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A recent study claims that eating alone can increase the risk of developing a metabolic syndrome such as high blood pressure or high cholesterol.

The researchers from Dongguk University Ilsan Hospital in Seoul, South Korea, studied 7,725 adults who were asked how often they eat alone and it was then compared to their health.

The study published in Obesity Research & Clinical Practice showed that there's a link between loneliness and health problems in both men and women. However, men were comparatively at a higher risk to develop health issues.

It was found that men who ate alone had a 45 percent increased risk of being obese and 64 percent of developing a metabolic syndrome after the researchers adjusted other factors such as cigarette and alcohol use, age, exercise, education level and occupation status.

The study authors note that all over the world, families in many regions have become smaller in recent decades and people feeling socially isolated might turn to junk foods and avoid healthy foods like fruits and vegetables.

This can impact their health and can increase the likelihood of developing high blood pressure, high cholesterol or pre-diabetes.

The effect was, however, less pronounced for women. It was found that those who ate alone at least twice a day were 29 percent more likely develop metabolic syndrome than those who never ate alone, Time reported.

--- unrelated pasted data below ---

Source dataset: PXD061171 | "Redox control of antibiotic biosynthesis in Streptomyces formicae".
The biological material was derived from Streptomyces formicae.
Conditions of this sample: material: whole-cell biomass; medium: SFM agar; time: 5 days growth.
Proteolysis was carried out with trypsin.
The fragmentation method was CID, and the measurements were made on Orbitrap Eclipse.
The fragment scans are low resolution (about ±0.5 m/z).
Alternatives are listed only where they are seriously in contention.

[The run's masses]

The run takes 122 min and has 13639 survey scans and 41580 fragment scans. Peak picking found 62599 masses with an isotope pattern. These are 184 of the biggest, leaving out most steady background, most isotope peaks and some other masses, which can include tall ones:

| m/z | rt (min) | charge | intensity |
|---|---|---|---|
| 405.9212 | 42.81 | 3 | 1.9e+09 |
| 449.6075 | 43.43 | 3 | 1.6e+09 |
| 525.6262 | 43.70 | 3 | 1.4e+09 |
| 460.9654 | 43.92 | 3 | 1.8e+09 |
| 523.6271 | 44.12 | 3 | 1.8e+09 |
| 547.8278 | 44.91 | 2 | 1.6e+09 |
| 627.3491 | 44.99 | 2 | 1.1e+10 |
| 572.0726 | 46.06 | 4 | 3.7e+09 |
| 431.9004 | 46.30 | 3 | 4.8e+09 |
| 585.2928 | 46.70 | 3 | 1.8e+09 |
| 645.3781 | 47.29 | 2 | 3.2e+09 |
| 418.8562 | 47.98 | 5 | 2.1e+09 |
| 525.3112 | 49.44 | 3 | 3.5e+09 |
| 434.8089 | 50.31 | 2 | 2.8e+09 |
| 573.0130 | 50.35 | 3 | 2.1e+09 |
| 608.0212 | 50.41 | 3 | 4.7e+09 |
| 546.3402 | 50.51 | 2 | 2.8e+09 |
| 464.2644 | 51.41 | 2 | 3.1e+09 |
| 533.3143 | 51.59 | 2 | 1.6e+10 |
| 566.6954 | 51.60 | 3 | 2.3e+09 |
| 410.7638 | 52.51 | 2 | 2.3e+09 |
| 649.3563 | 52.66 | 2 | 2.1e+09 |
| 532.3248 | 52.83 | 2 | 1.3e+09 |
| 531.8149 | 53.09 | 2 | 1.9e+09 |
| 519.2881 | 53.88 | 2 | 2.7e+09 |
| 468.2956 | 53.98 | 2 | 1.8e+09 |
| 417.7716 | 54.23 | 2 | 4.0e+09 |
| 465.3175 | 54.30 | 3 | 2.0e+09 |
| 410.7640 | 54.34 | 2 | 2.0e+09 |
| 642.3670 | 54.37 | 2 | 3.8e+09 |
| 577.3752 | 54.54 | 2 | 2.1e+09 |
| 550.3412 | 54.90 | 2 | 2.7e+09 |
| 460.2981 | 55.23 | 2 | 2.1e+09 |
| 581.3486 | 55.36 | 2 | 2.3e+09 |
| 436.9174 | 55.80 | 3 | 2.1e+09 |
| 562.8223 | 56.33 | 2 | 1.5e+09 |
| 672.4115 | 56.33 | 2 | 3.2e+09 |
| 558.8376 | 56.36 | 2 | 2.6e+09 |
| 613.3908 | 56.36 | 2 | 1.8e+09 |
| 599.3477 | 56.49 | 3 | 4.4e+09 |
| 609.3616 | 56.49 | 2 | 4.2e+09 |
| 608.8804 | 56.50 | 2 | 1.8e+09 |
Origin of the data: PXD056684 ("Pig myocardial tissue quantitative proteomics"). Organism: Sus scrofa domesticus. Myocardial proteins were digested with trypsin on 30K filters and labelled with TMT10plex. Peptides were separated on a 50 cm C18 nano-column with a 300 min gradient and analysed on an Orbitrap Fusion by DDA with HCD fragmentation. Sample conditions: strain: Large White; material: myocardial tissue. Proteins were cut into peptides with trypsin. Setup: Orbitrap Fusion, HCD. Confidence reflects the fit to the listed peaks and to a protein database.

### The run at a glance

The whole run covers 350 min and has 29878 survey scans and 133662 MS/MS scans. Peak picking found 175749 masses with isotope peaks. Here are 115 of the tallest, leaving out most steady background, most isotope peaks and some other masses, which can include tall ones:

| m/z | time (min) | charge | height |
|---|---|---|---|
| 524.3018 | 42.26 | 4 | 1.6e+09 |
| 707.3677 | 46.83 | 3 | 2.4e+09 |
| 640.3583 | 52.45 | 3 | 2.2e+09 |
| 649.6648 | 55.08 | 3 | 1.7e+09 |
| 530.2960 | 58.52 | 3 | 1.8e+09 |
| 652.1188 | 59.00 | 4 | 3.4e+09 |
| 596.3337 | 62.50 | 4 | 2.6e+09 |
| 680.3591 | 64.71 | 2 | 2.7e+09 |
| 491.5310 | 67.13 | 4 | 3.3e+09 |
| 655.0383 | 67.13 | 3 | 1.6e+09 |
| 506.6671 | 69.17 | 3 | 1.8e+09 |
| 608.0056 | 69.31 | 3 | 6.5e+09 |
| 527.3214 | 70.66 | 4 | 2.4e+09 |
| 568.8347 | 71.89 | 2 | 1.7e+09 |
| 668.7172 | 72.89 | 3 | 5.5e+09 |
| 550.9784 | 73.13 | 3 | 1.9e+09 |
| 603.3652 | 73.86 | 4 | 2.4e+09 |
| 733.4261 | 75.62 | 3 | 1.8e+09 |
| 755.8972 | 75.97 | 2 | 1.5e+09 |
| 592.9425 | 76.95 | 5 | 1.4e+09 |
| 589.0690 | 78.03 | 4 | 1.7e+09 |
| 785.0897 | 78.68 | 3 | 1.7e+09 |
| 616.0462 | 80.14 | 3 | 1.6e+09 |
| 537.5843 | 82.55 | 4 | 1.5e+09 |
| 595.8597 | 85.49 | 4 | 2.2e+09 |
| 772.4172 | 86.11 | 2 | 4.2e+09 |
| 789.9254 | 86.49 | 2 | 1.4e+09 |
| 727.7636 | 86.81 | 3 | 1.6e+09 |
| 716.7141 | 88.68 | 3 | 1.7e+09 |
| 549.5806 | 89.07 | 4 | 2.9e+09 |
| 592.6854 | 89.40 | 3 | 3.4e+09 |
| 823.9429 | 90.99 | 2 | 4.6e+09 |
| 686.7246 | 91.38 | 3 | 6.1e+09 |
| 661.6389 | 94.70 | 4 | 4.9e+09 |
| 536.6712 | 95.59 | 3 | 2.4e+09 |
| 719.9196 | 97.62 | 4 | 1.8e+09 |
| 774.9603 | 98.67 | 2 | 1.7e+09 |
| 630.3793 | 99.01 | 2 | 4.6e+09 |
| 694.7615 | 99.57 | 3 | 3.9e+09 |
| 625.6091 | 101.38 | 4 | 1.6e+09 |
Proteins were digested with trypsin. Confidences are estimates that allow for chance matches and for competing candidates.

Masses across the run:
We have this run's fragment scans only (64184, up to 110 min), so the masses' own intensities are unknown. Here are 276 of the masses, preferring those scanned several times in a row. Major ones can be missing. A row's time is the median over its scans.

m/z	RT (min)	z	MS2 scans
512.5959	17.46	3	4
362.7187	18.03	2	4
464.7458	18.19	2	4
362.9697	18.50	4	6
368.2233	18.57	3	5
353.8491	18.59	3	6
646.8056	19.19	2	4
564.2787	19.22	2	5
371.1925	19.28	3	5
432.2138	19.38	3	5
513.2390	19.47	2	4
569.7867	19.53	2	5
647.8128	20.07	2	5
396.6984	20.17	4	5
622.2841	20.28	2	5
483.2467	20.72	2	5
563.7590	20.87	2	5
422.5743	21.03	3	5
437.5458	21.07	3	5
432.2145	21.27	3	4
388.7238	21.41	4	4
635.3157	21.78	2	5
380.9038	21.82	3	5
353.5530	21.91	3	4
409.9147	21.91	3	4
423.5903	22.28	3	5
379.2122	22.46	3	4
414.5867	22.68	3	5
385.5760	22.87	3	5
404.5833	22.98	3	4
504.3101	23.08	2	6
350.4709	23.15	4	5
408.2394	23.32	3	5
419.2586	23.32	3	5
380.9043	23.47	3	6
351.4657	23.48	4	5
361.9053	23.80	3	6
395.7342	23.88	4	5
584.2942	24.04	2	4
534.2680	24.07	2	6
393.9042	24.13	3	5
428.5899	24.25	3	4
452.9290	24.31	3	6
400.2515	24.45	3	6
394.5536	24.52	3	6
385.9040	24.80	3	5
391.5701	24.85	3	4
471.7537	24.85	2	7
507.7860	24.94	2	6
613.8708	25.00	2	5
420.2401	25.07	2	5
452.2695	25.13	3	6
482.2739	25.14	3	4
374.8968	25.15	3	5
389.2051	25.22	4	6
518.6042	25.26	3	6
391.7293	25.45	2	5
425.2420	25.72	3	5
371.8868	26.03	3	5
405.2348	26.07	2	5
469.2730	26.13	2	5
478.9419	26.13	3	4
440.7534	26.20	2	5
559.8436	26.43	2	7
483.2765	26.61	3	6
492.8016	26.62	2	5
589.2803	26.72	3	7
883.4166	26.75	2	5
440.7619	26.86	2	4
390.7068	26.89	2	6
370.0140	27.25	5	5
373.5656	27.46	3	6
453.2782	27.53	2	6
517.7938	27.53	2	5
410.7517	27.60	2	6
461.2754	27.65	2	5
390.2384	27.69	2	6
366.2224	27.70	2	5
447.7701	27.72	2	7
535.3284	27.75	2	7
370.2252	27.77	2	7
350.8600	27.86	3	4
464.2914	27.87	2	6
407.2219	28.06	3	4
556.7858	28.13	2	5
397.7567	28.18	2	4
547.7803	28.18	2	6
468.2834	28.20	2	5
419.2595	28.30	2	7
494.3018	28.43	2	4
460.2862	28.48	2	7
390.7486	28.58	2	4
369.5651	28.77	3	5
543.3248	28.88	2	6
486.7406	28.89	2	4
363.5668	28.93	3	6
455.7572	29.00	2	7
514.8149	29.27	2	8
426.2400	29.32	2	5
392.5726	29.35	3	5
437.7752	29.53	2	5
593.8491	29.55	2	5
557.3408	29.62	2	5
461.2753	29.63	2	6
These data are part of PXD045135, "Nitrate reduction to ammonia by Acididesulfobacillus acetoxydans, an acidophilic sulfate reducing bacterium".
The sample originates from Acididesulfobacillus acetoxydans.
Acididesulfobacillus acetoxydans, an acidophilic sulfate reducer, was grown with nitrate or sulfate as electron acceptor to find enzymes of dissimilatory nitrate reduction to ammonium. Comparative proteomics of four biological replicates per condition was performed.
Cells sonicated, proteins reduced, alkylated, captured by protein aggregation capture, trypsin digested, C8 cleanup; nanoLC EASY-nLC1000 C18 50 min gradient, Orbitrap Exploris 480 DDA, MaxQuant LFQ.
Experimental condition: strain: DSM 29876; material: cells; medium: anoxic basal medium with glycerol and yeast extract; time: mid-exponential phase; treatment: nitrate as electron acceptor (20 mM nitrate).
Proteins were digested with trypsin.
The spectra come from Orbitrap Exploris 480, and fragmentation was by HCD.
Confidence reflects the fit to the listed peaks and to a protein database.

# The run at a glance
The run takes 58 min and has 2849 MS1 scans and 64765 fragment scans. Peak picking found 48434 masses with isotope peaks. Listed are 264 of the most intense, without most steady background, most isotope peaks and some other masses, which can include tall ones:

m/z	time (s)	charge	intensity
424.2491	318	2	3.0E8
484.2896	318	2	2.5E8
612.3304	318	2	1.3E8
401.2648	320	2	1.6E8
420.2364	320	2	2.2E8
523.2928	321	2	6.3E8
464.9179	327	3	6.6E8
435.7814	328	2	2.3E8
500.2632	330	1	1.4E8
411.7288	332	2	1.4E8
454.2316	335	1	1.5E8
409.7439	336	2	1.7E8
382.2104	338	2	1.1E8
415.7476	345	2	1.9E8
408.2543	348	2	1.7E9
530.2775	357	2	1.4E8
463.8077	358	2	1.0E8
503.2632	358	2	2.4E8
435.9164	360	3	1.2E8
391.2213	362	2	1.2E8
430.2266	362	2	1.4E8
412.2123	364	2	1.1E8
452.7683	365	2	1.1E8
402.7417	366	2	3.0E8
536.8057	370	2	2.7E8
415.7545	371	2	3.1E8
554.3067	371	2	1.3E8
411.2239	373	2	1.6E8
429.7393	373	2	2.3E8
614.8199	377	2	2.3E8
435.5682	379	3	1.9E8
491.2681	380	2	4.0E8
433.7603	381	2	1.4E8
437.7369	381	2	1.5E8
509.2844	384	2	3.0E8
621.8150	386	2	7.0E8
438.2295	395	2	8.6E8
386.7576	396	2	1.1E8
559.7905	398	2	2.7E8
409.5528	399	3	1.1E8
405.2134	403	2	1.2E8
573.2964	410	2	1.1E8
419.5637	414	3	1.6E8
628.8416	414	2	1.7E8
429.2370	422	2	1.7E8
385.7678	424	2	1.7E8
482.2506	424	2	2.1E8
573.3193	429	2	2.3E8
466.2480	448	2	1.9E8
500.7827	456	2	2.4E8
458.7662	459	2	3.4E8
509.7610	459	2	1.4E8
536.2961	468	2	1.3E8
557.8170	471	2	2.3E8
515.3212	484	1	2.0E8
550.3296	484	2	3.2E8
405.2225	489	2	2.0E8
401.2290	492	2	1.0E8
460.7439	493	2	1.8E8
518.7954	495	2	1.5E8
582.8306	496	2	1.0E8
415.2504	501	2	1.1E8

Americans who live alone have grown steadily since the 1920s, from roughly five percent then to 27 percent in 2013, according to the latest Current Population Survey from the Census Bureau. Experts warn that this can lead people to feel socially isolated and will impact what their eating choices when they are alone, especially for men.

Not only that, loneliness can also increase the risk of your death, as mentioned in another study by researchers at Brigham Young University. It showed that loneliness can increase your death risk by 45 percent.

"There is robust evidence that social isolation and loneliness significantly increase the risk of premature mortality, and the magnitude of the risk exceeds that of many leading health indicators," said Julianne Holt-Lunstad, PhD, professor of psychology at Brigham Young University.